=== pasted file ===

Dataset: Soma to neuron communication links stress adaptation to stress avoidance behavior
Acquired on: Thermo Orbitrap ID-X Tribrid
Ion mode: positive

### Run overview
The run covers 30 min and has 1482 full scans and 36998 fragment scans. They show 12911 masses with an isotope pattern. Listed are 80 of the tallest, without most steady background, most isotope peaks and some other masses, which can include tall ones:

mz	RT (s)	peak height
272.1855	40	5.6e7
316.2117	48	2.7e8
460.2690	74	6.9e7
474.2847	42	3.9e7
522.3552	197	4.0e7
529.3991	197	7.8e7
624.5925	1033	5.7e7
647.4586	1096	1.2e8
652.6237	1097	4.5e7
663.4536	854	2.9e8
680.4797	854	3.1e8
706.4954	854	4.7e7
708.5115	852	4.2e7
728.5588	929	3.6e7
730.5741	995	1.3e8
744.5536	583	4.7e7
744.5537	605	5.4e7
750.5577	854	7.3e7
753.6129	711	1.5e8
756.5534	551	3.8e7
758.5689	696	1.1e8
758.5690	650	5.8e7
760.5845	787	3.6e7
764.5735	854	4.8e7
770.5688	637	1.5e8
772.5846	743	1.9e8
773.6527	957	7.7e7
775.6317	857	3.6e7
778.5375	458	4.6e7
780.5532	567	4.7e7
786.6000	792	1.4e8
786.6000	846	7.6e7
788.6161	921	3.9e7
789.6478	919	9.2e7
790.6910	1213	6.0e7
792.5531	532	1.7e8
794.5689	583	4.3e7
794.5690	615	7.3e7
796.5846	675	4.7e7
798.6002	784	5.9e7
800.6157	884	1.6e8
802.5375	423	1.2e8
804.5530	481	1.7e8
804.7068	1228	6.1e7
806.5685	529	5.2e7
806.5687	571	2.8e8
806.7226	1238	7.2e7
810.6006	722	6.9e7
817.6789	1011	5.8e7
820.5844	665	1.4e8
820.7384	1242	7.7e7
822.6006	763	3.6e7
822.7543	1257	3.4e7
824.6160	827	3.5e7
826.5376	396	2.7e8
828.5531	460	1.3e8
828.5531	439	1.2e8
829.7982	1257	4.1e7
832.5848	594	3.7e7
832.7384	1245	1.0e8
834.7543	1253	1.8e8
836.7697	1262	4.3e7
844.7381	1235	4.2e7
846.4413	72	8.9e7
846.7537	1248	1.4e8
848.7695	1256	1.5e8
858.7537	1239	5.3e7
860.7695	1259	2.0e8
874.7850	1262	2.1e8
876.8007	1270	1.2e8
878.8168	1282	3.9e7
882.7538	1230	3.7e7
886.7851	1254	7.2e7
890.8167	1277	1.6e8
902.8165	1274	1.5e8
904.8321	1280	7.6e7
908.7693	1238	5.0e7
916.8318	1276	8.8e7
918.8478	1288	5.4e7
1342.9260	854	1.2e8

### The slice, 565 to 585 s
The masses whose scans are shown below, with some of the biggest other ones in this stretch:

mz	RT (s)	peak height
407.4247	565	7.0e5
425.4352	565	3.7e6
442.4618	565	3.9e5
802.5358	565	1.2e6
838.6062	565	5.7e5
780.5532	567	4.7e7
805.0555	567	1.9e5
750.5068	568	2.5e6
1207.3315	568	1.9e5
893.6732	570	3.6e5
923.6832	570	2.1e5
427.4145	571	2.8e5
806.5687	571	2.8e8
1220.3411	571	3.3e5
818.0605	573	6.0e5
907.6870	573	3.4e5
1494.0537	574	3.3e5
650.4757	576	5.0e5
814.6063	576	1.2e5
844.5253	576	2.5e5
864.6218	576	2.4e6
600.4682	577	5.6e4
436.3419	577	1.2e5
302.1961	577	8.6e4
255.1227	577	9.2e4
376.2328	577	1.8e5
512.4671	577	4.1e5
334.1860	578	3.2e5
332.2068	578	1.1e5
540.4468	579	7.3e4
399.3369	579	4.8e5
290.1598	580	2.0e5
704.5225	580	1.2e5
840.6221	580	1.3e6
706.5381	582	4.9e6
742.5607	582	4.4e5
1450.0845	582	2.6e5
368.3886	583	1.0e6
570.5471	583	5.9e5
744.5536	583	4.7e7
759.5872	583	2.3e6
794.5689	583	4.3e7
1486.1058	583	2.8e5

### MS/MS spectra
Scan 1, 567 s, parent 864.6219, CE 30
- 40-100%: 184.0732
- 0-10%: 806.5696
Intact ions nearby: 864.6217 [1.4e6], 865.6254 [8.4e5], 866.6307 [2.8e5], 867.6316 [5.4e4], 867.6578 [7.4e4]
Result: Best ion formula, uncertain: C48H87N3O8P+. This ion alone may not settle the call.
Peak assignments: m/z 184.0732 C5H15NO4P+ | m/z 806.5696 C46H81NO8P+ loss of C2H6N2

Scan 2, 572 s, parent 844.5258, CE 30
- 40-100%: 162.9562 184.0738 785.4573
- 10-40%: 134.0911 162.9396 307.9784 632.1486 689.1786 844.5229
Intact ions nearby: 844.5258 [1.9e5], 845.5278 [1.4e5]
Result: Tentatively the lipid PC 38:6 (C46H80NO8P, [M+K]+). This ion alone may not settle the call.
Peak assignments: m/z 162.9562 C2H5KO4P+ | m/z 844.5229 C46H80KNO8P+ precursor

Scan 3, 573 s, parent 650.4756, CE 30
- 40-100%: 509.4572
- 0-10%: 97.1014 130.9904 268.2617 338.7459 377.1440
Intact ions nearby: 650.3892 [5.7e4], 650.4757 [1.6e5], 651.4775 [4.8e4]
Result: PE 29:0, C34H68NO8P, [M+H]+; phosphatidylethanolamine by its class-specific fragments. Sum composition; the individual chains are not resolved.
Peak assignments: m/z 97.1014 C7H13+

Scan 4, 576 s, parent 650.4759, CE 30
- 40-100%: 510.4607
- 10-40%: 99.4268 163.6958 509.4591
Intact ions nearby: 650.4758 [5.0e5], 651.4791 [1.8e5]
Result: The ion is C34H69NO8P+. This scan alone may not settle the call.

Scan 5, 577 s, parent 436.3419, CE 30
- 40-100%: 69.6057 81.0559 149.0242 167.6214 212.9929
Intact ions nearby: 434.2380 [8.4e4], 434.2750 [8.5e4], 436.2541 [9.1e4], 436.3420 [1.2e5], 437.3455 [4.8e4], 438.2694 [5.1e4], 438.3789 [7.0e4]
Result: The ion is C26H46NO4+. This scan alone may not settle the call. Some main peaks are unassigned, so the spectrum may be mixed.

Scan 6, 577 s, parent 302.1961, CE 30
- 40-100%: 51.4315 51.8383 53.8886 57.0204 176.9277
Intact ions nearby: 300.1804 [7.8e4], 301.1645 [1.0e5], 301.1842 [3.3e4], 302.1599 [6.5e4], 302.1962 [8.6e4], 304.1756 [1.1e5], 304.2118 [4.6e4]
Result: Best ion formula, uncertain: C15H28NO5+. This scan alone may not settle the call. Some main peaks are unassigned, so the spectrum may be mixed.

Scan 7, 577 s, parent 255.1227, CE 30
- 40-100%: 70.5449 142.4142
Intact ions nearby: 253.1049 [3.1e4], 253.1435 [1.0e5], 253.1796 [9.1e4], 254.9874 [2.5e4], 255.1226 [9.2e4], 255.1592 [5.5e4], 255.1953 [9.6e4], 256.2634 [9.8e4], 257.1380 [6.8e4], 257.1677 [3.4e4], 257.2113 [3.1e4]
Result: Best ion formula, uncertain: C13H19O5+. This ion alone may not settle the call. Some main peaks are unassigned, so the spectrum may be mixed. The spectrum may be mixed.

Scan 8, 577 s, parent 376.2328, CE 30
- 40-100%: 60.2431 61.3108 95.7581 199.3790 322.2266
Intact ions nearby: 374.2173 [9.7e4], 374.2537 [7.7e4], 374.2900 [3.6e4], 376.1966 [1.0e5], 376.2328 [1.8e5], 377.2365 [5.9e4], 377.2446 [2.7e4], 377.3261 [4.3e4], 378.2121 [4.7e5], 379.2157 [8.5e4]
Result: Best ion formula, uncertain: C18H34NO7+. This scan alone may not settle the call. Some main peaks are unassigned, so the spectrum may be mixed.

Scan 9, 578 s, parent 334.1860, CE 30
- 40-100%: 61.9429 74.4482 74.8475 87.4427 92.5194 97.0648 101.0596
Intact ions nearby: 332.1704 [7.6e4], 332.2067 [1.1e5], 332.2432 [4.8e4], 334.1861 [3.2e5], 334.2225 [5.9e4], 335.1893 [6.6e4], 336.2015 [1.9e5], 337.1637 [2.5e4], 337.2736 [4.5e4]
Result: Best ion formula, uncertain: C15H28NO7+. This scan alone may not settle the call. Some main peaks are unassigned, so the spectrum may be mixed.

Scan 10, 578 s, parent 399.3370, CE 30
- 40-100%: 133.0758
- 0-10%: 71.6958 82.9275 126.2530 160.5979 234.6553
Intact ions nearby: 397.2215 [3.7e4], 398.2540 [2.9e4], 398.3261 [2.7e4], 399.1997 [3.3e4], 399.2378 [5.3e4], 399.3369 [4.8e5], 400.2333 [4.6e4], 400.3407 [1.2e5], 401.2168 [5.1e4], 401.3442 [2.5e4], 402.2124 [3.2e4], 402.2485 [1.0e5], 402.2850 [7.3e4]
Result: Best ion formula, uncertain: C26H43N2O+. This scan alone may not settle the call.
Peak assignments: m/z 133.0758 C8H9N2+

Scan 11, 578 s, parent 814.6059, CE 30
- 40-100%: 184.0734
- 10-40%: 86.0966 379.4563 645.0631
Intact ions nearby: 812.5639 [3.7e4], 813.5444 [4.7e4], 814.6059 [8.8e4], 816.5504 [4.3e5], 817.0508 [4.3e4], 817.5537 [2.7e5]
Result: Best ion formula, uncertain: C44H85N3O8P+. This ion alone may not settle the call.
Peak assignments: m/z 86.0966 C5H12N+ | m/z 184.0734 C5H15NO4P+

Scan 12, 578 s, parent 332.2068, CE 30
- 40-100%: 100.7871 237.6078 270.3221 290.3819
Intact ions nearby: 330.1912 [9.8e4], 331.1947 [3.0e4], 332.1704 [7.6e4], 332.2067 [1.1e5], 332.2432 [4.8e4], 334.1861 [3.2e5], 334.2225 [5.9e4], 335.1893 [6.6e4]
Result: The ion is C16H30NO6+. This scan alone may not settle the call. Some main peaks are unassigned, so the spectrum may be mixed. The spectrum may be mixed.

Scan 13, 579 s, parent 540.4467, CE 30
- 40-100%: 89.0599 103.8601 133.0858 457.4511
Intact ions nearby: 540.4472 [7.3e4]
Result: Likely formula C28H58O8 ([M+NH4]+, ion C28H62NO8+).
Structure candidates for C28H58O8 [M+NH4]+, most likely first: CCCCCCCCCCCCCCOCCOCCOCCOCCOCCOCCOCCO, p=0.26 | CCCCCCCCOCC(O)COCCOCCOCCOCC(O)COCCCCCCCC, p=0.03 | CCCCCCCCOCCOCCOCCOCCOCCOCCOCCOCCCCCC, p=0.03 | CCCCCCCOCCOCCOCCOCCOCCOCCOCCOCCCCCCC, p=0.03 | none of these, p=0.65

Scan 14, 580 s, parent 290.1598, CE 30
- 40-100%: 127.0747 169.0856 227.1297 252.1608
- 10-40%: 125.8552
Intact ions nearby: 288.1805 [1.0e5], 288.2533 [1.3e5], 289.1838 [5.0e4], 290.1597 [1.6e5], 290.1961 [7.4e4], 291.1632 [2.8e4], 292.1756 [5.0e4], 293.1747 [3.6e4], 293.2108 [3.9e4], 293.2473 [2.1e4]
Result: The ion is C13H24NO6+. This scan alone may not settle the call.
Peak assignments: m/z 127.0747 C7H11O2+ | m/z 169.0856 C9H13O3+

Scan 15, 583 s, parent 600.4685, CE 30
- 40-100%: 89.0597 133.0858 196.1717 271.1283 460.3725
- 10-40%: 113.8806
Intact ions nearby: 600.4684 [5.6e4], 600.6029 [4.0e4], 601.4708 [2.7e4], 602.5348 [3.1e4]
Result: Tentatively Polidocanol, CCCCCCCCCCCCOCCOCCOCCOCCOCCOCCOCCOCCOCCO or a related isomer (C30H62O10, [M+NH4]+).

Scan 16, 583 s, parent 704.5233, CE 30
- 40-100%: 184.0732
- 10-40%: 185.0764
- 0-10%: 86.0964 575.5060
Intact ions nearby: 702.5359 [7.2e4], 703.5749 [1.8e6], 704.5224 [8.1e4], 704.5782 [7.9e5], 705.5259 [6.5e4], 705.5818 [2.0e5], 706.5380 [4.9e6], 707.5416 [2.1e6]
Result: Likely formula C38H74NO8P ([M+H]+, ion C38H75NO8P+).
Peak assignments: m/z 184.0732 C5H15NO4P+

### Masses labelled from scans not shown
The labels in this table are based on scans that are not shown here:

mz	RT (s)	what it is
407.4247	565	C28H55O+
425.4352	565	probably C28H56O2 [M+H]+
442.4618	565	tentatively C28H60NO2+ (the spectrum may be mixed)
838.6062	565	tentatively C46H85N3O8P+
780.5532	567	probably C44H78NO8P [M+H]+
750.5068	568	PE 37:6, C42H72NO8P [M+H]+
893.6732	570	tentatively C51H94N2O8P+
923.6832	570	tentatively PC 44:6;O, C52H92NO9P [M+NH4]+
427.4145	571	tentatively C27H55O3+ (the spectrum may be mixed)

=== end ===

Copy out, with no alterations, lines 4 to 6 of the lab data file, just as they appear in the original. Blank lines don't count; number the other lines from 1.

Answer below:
### Run overview
The run covers 30 min and has 1482 full scans and 36998 fragment scans. They show 12911 masses with an isotope pattern. Listed are 80 of the tallest, without most steady background, most isotope peaks and some other masses, which can include tall ones:

mz	RT (s)	peak height